The American Kennel Club breed standard for the Pomeranian is effectively a “blue-print” for the breed. It sets down the various points of the dog in words, enabling a visual picture to be conjured up in the mind of the reader. However, this is more easily said than done. Not only do standards vary from country to country, but people’s interpretations of breed standards vary also. It is this difference of interpretation that makes judges select different dogs for top honors, for their opinions differ as to which dog most closely fits the breed standard. That is not to say that a good dog does not win regularly under different judges, nor that an inferior dog may rarely even be placed at a show, at least not among quality competition.
The breed standard given here is that authorized by the American Kennel Club. It is comprehensive, and so is reasonably self-explanatory. However, as with most breeds, there are variances between the standards used in the US and that in Britain, where the Pomeranian first emerged as a show dog.
Notably, the British standard allows less latitude in weight, reading, “Ideal weight: dogs: 1.8–2 kgs (4–4.5 lb); bitches: 2–2.5 kgs (4.5–5.5 lb).” Another interesting point in the American standard is the statement that the skull should be closed, clearly steering breeders away from producing Pomeranians with open fontanels, whereas such a statement is not incorporated in Britain.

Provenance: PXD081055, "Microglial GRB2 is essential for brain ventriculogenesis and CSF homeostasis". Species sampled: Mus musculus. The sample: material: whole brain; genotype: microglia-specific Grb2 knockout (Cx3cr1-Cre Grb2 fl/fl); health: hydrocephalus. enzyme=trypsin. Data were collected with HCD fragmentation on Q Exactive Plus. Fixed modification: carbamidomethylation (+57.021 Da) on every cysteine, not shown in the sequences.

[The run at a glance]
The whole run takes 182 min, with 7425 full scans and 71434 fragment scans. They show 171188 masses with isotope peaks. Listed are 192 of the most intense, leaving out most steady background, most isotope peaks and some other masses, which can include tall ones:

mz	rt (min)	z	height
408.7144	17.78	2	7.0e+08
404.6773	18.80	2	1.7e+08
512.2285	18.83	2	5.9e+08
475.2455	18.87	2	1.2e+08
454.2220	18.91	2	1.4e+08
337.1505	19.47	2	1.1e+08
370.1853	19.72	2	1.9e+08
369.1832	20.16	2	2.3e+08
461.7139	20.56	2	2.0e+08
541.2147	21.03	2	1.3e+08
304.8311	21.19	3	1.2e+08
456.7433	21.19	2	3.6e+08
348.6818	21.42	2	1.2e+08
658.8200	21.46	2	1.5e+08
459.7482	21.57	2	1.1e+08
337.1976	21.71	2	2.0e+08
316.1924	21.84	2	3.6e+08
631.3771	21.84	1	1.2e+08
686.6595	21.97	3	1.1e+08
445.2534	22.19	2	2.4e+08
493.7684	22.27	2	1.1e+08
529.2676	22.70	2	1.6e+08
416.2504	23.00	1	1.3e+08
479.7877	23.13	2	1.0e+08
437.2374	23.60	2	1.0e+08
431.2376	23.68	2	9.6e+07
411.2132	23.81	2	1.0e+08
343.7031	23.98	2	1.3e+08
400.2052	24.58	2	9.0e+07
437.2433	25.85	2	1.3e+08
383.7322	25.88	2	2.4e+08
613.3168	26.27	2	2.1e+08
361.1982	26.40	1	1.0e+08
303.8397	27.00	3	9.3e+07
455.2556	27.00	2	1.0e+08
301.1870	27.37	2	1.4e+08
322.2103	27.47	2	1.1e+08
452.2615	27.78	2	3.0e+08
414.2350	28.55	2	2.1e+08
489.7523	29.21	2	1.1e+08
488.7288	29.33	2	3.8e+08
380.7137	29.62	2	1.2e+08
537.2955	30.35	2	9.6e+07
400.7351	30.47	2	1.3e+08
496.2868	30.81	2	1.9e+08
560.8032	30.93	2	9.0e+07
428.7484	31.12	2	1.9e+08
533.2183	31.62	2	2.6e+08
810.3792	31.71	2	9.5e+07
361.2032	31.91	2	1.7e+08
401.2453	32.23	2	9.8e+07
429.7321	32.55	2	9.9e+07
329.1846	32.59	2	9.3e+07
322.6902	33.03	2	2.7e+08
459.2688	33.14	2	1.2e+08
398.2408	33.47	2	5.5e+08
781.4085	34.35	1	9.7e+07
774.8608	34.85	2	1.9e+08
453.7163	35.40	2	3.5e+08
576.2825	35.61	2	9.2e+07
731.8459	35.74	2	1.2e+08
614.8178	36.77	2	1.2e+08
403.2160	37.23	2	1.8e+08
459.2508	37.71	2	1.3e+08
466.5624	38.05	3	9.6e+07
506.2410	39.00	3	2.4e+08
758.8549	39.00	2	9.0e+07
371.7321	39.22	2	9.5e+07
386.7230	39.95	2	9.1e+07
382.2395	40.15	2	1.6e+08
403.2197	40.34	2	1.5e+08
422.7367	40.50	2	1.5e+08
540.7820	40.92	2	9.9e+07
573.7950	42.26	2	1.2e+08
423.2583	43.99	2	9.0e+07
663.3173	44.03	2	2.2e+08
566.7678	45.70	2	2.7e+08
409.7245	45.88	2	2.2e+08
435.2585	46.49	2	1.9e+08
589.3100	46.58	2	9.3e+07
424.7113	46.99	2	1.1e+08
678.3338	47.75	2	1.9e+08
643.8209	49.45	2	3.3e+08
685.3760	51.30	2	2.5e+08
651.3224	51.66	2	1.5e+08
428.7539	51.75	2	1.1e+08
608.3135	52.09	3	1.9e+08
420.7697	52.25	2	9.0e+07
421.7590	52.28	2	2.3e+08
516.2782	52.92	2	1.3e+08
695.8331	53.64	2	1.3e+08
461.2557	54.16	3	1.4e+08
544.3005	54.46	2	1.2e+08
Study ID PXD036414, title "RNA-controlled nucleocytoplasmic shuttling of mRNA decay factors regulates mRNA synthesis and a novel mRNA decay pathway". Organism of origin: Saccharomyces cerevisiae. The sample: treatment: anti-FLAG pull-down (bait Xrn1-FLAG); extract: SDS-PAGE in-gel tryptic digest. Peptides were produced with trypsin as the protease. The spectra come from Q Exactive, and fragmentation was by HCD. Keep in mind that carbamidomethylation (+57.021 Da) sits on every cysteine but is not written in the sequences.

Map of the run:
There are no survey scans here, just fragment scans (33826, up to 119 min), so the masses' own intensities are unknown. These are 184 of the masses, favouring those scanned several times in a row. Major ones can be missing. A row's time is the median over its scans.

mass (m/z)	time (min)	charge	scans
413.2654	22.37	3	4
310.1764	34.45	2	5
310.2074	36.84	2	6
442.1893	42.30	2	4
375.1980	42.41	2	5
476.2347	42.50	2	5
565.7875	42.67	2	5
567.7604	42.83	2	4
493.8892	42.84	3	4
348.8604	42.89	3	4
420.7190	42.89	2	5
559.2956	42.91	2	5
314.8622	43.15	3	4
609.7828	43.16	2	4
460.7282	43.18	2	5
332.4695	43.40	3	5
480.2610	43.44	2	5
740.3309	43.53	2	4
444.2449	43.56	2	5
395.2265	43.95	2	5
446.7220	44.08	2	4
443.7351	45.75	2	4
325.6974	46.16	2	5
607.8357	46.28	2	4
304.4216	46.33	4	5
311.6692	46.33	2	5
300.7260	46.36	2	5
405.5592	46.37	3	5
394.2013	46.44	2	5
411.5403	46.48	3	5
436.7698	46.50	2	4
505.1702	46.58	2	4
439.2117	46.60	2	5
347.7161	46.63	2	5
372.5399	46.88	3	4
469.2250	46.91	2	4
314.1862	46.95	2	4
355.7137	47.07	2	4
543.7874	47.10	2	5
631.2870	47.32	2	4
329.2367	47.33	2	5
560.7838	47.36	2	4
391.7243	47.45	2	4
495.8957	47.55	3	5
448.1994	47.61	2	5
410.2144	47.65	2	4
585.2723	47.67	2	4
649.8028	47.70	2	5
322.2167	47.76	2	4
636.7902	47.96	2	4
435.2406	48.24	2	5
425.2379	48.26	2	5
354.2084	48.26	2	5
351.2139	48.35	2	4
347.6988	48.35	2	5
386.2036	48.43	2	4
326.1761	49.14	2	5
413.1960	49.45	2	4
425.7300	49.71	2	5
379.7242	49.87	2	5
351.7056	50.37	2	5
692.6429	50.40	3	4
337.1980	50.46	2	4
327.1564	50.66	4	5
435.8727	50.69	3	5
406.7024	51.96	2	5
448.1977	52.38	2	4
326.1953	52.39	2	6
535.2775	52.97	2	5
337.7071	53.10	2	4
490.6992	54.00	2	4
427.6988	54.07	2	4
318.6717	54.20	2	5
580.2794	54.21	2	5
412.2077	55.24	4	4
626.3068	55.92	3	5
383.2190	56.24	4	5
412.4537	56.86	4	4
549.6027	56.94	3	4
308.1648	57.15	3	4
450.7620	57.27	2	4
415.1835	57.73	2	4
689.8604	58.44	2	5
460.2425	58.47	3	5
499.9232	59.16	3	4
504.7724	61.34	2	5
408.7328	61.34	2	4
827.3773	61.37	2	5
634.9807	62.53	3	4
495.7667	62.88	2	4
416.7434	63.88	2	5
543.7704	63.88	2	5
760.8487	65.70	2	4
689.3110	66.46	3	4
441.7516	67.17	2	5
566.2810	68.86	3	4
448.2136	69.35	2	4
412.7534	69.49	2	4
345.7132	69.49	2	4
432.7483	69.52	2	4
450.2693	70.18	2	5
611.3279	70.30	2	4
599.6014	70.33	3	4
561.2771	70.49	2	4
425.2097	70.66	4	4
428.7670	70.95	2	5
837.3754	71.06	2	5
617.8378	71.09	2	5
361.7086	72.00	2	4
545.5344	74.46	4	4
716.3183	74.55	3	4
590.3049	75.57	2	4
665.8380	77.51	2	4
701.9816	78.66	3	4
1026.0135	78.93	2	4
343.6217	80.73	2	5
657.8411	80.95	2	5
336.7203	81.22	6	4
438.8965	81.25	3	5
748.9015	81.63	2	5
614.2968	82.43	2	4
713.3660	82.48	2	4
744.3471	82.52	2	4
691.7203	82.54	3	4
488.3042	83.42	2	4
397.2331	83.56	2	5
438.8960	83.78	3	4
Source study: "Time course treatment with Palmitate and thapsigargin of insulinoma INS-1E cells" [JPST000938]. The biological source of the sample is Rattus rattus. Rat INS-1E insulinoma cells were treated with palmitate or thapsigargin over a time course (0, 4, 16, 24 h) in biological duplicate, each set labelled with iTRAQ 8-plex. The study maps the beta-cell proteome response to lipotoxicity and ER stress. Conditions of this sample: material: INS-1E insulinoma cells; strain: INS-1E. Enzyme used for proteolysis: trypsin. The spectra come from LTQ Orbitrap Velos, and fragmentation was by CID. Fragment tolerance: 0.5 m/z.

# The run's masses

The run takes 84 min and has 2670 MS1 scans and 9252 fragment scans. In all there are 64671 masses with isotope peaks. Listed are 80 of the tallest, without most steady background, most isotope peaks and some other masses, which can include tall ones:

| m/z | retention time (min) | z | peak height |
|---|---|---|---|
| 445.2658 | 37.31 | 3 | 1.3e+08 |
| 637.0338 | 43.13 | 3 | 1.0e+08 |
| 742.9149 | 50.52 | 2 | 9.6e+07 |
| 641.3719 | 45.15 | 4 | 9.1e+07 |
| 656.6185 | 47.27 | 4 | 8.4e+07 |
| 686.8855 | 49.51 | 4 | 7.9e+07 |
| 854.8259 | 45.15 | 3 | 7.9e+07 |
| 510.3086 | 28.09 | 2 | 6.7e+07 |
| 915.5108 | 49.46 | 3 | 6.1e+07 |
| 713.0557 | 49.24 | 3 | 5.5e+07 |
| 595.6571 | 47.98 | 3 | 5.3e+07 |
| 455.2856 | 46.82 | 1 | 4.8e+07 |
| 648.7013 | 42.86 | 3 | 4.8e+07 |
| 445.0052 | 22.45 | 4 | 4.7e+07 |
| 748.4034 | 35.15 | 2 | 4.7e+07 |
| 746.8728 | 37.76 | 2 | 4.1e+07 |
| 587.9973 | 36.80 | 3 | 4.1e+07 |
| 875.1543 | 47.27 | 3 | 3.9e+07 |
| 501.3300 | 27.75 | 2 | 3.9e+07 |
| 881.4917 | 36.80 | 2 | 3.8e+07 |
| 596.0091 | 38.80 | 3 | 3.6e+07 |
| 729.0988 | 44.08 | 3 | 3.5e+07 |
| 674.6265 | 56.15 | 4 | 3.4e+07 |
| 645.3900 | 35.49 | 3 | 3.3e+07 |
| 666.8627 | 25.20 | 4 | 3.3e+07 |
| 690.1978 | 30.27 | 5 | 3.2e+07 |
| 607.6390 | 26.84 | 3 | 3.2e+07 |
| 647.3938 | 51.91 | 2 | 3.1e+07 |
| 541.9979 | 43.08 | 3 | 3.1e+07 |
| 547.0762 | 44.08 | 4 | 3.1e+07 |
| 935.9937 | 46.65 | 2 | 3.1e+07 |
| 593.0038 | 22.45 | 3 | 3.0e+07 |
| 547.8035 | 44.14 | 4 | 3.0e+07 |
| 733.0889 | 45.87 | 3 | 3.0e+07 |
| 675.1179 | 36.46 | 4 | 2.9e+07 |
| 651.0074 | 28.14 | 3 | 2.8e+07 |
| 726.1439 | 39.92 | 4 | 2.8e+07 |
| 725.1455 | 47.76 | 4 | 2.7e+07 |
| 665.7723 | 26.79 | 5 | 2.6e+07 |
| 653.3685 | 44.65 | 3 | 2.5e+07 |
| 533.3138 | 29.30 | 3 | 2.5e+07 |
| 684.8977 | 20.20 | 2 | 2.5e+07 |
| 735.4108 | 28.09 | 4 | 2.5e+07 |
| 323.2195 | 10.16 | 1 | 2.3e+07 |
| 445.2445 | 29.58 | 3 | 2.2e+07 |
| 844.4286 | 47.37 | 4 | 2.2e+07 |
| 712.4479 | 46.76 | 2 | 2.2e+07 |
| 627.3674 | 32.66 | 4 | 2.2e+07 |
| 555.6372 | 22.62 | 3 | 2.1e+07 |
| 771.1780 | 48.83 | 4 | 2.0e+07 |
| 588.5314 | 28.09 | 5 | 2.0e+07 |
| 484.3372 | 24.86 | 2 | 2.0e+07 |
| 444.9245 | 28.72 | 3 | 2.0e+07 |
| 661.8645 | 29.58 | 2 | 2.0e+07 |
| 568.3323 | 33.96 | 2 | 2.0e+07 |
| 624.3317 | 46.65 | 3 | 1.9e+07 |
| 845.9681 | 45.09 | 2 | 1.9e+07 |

The American Kennel Club Standard for the Pomeranian
General Appearance: The Pomeranian is a compact, shortbacked, active toy dog. He has a soft, dense undercoat with a profuse harsh-textured outer coat. His heavily plumed tail is set high and lies flat on his back. He is alert in character, exhibits intelligence in expression, is buoyant in deportment, and is inquisitive by nature. The Pomeranian is cocky, commanding, and animated as he gaits. He is sound in composition and action.
Size, Proportion, Substance: The average weight of the Pomeranian is from 3 to 7 pounds, with the ideal weight for the show specimen being 4 to 6 pounds. Any dog over or under the limits is objectionable. However, overall quality is to be favored over size. The distance from the point of shoulder to the point of buttocks is slightly shorter than from the highest point of the withers to the ground. The distance from the brisket to the ground is half the height at the withers. He is medium-boned, and the length of his legs is in proportion to a well-balanced frame. When examined, he feels sturdy.